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Baseball

Nathaniel Lowe Is Shooting His Shot

On the field, the Rangers' first baseman is known for his eye in the batters' box. Off the field, he puts it to use behind a camera.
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Lowe has been shooting photos ever since he was given his first camera in middle school. Photo by Jackson Robertson.

“That’s the money shot right there,” says Nathaniel Lowe, some 20 minutes and 55 attempts into the day’s photo shoot. We are in a park in Bluffview, a short walk from the rental house he shares with his girlfriend and their two dogs. The younger dog, a seven-month-old German Shepherd named Mondo, is today’s muse, and Lowe knows what he’s after: Mondo at his cutest, with his tongue lolling out one side of his mouth and a blue plastic ball wedged in the other.

But by virtue of his day job, Lowe is well versed in the many ways a plan can go awry. It takes cajoling, beckoning, chasing, and liberal amounts of fetch for Mondo to eventually deliver. When the session is over, Lowe finds only a handful of shots he’s pleased with. So be it. He is drawn to activities interwoven with failure, perhaps moored by them. There’s baseball, where in the last two years he’s earned a Gold Glove, a Silver Slugger, and a World Series ring as the Rangers’ first baseman. There’s his primary off-field pastime, golf. And dating back to middle school, when his mother, Wendy, gave him his first camera, there’s photography. He long ago embraced the notion that he cannot master any of the three.

“There’s always another way to grow,” he says. “You never beat baseball. You never beat golf. And you never beat photography, either.”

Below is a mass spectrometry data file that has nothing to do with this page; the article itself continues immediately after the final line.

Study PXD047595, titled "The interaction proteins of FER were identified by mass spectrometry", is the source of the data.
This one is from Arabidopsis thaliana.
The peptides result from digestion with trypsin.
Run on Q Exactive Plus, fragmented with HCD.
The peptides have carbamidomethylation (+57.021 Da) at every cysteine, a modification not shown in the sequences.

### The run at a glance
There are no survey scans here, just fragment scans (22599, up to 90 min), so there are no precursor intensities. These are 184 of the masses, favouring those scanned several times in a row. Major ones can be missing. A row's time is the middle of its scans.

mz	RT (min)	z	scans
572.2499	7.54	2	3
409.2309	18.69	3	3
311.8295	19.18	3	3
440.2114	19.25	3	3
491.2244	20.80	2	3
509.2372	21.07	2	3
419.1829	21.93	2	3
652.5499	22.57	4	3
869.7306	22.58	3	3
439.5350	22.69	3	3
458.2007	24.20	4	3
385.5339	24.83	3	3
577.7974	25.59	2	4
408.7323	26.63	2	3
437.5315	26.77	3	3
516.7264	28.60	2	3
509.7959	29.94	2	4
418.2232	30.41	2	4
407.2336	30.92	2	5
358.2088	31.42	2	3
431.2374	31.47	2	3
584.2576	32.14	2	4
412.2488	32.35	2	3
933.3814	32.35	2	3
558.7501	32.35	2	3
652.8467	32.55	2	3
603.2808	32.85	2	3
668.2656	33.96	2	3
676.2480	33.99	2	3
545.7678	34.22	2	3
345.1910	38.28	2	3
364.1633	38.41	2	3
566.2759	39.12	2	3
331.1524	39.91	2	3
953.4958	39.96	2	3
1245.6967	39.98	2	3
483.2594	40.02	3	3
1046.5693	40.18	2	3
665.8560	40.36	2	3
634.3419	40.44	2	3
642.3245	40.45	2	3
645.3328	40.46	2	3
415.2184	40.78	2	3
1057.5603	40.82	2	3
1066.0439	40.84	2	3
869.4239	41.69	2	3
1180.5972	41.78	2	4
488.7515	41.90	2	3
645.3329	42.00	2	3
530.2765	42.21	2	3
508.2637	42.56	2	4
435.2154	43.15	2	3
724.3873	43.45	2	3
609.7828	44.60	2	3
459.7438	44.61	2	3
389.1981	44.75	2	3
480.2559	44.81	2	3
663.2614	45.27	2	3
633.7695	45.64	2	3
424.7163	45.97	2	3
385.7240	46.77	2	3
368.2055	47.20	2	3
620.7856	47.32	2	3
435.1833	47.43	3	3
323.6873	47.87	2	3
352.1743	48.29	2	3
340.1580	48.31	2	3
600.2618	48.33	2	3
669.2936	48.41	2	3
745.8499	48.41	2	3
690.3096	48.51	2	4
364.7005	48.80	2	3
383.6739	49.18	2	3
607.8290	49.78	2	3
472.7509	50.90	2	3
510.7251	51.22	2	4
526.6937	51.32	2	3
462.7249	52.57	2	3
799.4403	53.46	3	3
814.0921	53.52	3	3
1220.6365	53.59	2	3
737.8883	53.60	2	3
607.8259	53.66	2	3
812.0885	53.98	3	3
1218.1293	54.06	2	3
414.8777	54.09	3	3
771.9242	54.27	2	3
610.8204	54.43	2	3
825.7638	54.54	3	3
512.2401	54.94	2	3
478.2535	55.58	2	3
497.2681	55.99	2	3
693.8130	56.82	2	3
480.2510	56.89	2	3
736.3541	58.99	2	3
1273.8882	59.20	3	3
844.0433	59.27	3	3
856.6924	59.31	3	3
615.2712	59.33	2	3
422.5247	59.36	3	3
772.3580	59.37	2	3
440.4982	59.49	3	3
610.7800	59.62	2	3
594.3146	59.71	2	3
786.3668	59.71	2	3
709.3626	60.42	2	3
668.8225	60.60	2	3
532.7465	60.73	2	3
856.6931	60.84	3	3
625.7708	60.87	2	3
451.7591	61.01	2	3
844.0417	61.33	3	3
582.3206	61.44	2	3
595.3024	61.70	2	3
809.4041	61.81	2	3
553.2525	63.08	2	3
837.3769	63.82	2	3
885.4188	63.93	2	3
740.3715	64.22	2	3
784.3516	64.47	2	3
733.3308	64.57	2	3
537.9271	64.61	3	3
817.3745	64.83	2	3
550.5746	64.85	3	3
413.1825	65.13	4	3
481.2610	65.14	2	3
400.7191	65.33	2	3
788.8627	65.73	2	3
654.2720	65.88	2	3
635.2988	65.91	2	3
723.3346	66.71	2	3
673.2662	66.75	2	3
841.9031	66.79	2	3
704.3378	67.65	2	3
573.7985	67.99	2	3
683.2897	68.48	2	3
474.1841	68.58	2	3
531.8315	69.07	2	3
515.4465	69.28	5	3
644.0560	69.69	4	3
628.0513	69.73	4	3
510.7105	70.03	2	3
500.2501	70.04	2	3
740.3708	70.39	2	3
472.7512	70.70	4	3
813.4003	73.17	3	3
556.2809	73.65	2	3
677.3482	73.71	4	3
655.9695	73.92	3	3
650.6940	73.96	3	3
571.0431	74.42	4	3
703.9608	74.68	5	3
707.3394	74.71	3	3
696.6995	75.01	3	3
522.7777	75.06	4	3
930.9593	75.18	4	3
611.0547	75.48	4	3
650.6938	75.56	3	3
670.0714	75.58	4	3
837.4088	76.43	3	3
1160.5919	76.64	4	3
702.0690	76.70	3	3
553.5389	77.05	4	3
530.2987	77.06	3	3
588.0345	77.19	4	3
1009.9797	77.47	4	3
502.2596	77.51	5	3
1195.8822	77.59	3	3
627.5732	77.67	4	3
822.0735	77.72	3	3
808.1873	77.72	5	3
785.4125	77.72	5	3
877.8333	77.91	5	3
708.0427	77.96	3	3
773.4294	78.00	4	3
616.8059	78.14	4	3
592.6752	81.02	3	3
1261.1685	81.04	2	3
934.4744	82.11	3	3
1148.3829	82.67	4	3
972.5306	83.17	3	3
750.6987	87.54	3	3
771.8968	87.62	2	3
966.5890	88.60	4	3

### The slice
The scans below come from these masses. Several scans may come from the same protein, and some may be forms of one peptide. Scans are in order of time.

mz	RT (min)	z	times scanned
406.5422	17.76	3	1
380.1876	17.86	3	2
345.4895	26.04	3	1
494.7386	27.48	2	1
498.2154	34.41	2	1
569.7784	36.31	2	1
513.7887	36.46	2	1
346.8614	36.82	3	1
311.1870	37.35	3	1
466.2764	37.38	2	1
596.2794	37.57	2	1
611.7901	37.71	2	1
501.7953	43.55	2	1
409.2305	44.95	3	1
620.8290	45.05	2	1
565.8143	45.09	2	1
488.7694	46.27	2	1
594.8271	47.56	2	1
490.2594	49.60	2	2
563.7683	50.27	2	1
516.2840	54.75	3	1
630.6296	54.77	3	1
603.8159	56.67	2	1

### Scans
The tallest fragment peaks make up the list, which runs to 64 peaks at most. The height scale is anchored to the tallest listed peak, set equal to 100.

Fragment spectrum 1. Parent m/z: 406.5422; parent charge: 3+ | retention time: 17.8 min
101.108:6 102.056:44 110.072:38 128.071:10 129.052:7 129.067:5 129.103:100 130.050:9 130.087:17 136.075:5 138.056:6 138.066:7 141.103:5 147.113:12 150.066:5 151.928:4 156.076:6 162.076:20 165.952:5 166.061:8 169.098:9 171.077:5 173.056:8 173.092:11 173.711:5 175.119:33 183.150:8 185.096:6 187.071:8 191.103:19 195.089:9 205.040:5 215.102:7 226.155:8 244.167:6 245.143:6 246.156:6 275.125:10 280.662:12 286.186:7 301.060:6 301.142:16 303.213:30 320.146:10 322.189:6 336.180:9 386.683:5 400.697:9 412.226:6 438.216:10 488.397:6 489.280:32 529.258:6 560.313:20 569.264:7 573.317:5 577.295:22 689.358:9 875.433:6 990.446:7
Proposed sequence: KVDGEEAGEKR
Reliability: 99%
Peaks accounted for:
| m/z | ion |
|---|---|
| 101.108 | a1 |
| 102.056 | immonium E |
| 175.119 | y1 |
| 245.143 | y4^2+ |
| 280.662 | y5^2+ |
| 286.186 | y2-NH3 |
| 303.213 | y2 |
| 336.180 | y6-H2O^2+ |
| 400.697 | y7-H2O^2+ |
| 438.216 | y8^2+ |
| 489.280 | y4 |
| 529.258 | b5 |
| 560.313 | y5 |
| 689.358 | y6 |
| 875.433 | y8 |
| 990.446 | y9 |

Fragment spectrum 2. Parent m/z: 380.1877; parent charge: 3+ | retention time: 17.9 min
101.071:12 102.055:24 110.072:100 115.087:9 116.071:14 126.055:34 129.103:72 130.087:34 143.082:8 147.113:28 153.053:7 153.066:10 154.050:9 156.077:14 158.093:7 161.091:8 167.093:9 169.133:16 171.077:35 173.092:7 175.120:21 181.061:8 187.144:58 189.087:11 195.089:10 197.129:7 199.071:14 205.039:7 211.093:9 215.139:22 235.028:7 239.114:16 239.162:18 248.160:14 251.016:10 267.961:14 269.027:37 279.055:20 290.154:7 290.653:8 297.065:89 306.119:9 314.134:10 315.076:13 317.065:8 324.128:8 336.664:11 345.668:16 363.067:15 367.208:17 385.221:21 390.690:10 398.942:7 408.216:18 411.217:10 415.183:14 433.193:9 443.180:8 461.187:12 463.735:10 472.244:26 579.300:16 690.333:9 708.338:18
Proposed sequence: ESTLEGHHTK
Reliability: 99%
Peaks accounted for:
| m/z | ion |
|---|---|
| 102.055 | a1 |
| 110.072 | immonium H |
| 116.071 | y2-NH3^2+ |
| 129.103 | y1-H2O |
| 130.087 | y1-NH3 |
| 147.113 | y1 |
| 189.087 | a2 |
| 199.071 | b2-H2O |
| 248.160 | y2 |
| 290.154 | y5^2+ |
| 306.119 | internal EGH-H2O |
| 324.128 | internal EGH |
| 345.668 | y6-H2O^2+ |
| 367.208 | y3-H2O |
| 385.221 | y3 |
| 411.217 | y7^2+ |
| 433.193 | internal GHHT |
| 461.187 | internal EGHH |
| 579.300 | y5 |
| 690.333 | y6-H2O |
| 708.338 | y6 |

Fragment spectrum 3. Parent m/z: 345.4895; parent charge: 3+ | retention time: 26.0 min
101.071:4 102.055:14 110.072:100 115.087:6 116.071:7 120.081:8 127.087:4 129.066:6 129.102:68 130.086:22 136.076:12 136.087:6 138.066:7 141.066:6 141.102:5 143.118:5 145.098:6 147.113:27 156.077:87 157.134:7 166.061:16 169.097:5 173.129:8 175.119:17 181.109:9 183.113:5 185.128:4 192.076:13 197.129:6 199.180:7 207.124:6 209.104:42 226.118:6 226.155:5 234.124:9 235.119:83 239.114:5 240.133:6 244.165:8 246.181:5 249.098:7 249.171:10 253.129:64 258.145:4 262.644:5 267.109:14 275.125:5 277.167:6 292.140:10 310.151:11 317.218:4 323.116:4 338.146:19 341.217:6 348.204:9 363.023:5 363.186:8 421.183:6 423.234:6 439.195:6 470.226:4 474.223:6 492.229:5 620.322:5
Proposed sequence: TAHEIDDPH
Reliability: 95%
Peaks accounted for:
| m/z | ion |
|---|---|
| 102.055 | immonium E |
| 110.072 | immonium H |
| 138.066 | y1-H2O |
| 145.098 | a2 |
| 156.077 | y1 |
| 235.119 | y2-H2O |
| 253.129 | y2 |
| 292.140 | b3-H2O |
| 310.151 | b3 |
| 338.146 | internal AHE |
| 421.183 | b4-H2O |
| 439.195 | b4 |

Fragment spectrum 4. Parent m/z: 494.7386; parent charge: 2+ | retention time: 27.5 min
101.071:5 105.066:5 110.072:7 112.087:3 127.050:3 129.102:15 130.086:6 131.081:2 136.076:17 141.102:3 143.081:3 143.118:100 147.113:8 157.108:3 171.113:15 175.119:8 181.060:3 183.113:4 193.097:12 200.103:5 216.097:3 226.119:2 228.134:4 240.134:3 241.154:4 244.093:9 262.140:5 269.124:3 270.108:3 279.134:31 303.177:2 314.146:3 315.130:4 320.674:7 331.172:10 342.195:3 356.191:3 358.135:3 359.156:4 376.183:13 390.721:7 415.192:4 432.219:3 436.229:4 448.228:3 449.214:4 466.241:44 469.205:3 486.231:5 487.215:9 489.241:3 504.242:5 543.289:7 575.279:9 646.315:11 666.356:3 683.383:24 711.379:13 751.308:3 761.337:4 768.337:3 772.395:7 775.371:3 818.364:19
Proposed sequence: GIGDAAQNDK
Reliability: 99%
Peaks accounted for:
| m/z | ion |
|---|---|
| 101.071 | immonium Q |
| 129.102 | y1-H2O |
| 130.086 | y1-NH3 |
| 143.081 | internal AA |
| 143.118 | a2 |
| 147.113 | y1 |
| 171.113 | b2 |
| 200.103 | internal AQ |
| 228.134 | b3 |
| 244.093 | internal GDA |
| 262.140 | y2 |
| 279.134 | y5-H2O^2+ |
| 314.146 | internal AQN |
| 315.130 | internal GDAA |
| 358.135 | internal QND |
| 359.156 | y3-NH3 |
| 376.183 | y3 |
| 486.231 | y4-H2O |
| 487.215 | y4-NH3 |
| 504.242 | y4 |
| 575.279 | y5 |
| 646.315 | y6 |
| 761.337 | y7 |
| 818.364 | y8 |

There is improvement, however, and plenty of it since he began taking the hobby more seriously during the pandemic. Like most everyone else, Lowe had time on his hands and not enough ways to fill it and so, he says, “You name it, I tried to shoot it—and I wasn’t very good at shooting a lot of it.”

He got better through repetition, as well as from plenty of teachers: team photographers with the Rangers and Tampa Bay Rays (his first team), pool photographers in other MLB cities, a longtime Sports Illustrated and TIME photographer named Andy Hancock who invited him to his studio. Lowe learned he wasn’t a portrait photographer. “I’m not great with profiles and shadows,” he concedes. Instead, he leaned into shooting the world around him. Ballparks. Skylines. Tourist traps on the road. Flowers. Birds. Lately he’s gotten into photographing whatever catches his eye from the window seat on team flights. “I don’t know how many people have seen a double rainbow from the air,” he muses.

He readily admits that he goes through phases with photography. One week, he might shoot every day; another, he won’t touch his camera at all. If that stunts his growth as a photographer, it matters only for his capacity to be distracted while at work. To him, the joy in photography comes through being present, in being able to snatch an ephemeral moment and turn it into something solid. “It’s kind of cheesy, but if I get 100 Polaroids and tape them all to the fridge, there’s 100 memories in front of me right there.” he says. What he’s chasing, then, is “the proficiency so that when my brain doesn’t work, when I get old, I have visual images that do work,” he says. He’ll be 29 in July, and has a family on his mind. “I want to show up when I have a child and not be messing with the flash, you know? I want to know, ‘This is gonna work, and this is what we remember, and this is what we felt at the time.’”

And so he’s committed to upping his skill level, one shoot at a time. It’s working, even if Lowe jokes that his “photography batting average is not good.” In the beginning, he estimates that he’d be satisfied with just one or two shots out of every 50. Now that number has crept up to seven or eight. Technology helps: he is not above splurging on high-end equipment, and he is not shy about letting autofocus do more than a little heavy lifting.